Pride and Prejudice

When I (and pretty much everyone else, I imagine) think \”Jane Austen,\” Pride and Prejudice is the book that automatically comes to mind. It is a well-loved, humorous novel that has more film adaptations and inspired more books than most other books of literature. 
My first, delightful encounter with Elizabeth Bennett and Fitzwilliam Darcy occurred when I was around age 13. My mum let me borrow her copy of the book and so began a love affair with the works of Jane Austen.  

I grew up wanting to be like the lively, opinionated Elizabeth Bennett. She is sure of herself, speaks her mind, and is able to weather the ridiculous family members in her home. Her father is loving and amusing. Her sister Jane, a sweet companion. Best of all she captivated Mr. Darcy. 

Re-reading the book recently brought to mind some other great lessons (if you will) from this cherished piece of writing: I was reminded not to judge people too harshly on first acquaintance. (Case and point Elizabeth and Darcy!) Because you never know who is having a bad day or who is just shy and not-so-good with new groups of unknowns.
It\’s also worth noting that you shouldn\’t always believe gossip (Wickham!); shouldn\’t let your younger sisters get too chummy with half a regiment of soldiers (again, Wickham!); and that even though you might not want to marry someone (Collins), it doesn\’t mean he\’s un-marriageable.
I was also reminded about why this book is a great story, yes, but also a wonderful example when it comes to good fiction:
-Wonderful dialogue: \”An unhappy alternative is before you, Elizabeth. From this day you must be a stranger to one of your parents. Your mother will never see you again if you do not marry Mr. Collins, and I will never see you again if you do.\” (Love it!)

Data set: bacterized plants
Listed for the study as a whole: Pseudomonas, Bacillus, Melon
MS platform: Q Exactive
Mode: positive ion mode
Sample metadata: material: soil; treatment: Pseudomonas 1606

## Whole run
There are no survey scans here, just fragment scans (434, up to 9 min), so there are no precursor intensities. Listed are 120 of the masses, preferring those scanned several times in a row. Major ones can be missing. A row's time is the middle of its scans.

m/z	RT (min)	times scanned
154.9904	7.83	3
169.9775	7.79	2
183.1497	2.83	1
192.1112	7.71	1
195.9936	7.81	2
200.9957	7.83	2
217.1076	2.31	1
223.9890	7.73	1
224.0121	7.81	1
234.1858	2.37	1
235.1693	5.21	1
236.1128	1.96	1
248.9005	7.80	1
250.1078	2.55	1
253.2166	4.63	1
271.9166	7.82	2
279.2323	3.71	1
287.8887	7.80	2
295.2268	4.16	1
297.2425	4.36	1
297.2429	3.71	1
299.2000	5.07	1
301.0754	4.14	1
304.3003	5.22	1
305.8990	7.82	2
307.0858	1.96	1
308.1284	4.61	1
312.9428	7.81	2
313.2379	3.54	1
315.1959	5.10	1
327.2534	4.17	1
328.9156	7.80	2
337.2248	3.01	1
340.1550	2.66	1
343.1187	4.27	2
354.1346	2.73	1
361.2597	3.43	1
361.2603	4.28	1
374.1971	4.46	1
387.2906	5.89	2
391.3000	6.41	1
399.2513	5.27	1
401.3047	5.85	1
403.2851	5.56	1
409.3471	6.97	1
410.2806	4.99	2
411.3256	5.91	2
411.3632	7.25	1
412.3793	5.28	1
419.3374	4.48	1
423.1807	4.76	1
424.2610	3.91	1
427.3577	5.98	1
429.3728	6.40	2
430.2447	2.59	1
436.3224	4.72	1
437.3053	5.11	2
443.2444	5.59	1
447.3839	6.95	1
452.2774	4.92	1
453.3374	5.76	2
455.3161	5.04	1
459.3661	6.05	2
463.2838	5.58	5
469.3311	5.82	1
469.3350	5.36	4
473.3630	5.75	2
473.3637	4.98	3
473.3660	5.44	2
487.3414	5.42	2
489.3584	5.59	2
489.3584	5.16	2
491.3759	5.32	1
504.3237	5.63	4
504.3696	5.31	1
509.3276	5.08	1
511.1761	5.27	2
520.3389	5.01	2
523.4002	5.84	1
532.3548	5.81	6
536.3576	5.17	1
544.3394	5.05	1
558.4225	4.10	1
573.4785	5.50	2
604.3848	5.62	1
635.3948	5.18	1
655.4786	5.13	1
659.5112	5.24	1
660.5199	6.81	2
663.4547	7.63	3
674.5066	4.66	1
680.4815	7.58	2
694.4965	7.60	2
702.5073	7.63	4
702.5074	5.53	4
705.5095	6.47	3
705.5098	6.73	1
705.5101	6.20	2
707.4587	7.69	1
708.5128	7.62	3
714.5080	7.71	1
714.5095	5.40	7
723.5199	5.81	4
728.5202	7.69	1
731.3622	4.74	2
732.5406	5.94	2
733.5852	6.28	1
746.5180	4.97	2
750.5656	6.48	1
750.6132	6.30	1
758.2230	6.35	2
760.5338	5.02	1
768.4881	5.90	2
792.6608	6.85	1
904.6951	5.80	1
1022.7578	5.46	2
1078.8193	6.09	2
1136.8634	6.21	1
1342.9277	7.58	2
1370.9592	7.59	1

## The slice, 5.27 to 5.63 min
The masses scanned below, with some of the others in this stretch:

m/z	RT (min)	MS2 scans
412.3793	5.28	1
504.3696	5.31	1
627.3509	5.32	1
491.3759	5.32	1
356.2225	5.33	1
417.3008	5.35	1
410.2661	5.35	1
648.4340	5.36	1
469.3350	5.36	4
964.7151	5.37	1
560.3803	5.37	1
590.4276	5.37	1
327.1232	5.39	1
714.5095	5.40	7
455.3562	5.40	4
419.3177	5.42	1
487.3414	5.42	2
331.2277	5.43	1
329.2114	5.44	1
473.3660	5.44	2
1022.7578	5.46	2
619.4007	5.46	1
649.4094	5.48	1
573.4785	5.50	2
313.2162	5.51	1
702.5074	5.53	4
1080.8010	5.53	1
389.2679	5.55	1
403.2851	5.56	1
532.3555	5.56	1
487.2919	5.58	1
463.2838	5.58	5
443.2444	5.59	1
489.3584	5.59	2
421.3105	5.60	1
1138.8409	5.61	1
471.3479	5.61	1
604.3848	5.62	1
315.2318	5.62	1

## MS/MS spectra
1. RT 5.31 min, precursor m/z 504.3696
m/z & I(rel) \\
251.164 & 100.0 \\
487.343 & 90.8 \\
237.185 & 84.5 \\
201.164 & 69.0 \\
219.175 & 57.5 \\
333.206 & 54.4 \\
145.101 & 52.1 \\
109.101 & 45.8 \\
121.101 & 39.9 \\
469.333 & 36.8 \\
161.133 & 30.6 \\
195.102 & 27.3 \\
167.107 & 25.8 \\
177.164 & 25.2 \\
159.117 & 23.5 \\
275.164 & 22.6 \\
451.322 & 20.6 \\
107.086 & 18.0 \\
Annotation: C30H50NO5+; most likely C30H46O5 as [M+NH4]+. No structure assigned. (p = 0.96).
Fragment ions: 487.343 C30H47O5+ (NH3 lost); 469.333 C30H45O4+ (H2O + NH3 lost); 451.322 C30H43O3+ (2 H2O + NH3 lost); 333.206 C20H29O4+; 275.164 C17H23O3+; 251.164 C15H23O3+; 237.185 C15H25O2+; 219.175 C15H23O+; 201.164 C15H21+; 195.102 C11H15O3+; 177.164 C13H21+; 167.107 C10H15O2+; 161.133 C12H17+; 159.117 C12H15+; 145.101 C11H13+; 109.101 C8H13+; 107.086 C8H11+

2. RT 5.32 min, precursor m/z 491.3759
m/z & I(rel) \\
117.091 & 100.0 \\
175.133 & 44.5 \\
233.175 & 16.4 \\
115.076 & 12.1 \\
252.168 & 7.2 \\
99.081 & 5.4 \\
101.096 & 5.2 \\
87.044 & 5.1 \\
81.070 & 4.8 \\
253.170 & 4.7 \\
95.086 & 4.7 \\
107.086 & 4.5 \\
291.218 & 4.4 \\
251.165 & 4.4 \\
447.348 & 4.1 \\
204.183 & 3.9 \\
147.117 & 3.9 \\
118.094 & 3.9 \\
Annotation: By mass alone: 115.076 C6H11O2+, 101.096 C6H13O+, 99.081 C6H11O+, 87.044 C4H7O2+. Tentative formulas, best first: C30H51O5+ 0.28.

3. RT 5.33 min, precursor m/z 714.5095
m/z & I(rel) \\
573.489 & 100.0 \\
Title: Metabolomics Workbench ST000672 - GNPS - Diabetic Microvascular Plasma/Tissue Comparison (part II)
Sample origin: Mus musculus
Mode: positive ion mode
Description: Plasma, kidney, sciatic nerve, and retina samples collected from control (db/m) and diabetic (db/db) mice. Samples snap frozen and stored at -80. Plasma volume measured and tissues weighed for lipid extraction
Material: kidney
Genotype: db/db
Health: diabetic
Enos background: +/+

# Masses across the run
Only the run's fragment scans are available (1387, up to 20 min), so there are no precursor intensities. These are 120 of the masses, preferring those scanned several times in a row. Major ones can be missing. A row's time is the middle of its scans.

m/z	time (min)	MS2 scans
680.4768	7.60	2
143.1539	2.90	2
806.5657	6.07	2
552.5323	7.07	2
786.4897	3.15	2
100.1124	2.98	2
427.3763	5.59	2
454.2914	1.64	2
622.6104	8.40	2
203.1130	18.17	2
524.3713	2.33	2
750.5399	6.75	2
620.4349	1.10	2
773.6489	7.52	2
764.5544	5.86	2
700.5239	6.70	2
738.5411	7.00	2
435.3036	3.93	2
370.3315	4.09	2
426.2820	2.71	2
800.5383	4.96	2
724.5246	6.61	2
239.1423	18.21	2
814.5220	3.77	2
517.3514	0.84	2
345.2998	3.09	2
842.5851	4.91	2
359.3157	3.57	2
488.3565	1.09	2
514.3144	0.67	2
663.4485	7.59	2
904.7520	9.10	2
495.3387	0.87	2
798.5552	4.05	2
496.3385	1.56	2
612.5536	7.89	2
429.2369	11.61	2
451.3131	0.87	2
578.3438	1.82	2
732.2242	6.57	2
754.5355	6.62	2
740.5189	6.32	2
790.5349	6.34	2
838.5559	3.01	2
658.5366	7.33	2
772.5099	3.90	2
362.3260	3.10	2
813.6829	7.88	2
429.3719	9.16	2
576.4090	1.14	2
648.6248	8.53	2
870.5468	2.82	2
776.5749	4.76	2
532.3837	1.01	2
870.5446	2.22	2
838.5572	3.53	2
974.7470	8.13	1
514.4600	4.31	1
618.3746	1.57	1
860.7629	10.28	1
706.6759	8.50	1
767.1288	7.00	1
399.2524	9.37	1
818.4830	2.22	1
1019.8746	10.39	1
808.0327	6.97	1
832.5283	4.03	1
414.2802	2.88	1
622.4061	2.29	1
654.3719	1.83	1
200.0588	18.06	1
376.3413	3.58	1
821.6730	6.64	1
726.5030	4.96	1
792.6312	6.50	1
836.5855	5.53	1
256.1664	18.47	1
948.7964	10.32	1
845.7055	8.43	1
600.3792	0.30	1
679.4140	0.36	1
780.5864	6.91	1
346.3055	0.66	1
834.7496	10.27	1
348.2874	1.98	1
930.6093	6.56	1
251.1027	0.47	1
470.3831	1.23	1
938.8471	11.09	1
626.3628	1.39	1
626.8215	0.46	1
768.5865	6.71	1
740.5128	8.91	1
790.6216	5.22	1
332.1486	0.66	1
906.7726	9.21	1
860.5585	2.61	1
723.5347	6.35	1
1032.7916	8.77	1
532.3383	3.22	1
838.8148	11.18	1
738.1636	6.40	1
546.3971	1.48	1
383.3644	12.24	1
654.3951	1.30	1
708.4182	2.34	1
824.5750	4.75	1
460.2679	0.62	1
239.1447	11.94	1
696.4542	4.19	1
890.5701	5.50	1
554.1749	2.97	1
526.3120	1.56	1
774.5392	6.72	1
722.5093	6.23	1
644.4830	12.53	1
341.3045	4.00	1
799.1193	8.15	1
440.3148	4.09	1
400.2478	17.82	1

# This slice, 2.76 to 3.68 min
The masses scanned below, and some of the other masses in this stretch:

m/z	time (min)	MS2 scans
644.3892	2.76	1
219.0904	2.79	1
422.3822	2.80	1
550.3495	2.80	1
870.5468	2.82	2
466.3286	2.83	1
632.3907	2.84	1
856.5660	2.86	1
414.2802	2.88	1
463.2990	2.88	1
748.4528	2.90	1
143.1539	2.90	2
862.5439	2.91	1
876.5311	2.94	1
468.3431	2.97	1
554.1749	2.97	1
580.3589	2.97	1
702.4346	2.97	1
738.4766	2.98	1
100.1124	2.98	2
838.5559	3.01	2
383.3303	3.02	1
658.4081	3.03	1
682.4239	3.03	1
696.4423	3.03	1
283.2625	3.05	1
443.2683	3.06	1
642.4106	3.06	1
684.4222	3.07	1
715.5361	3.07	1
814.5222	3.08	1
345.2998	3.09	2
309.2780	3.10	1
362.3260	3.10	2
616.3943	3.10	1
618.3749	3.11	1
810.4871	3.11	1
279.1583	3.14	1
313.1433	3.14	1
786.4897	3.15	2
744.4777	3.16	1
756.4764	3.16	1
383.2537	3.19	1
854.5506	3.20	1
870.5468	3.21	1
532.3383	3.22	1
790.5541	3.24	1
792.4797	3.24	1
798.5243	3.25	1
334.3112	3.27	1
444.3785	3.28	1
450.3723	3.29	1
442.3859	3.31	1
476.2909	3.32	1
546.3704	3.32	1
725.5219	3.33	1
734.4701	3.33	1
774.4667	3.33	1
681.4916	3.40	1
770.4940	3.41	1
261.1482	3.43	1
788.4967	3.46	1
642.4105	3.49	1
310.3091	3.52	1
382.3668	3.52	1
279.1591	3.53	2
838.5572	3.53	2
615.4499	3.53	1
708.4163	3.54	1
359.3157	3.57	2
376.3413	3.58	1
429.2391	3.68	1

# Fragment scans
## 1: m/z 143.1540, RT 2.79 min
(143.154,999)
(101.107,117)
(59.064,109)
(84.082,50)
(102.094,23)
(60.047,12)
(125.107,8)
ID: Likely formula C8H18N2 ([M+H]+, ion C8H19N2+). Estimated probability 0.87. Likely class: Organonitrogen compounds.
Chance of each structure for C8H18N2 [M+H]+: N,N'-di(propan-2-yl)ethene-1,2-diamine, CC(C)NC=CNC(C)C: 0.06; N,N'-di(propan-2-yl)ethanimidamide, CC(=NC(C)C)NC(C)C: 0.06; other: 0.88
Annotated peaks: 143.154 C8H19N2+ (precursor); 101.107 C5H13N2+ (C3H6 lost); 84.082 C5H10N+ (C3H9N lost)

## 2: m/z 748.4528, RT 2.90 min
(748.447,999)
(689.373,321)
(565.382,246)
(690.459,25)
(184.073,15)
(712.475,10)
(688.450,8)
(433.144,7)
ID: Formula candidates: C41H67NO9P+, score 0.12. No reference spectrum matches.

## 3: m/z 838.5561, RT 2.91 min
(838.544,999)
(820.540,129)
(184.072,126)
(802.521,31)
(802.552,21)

-Distinctive, dynamic characters: (Pick a character, just about any character!) One of the most wonderful things about Austen\’s works in general is the large cast of characters. I love that there are no \”Wait. Which character is this?\” moments. They are all so unique and so well-placed in the narrative.

Construction of the story: The beginning, middle and end of the book are all equally satisfying. There\’s conflict written throughout the book and Austen knew that there needed to be vignettes that carried the story along and not merely served as comic relief. Jane\’s trip to London-though fruitless-was explained by Darcy\’s confession that he was advising Bingley against the match. Elizabeth\’s seemingly innocuous journeys to visit her friend Charlotte and to the lake country with her aunt and uncle only brought her in closer contact (physically and mentally) with Mr. Darcy himself. 

A happy ending: This isn\’t criteria for good literature in general but it is my criteria for good literature. If things don\’t end well, I really don\’t want to bother reading any further. (There\’s enough unhappy ending in real life.) Lovely Jane and Bingley are wed as are Elizabeth and Darcy. Even Charlotte and Collins seem to be relatively… content. 

What do you like about Pride and Prejudice? And what is your favorite Jane Austen film adaptation? 

Published by Jenn R

I write stuff and pretend to be good at crafting. Check out my first novel on Amazon:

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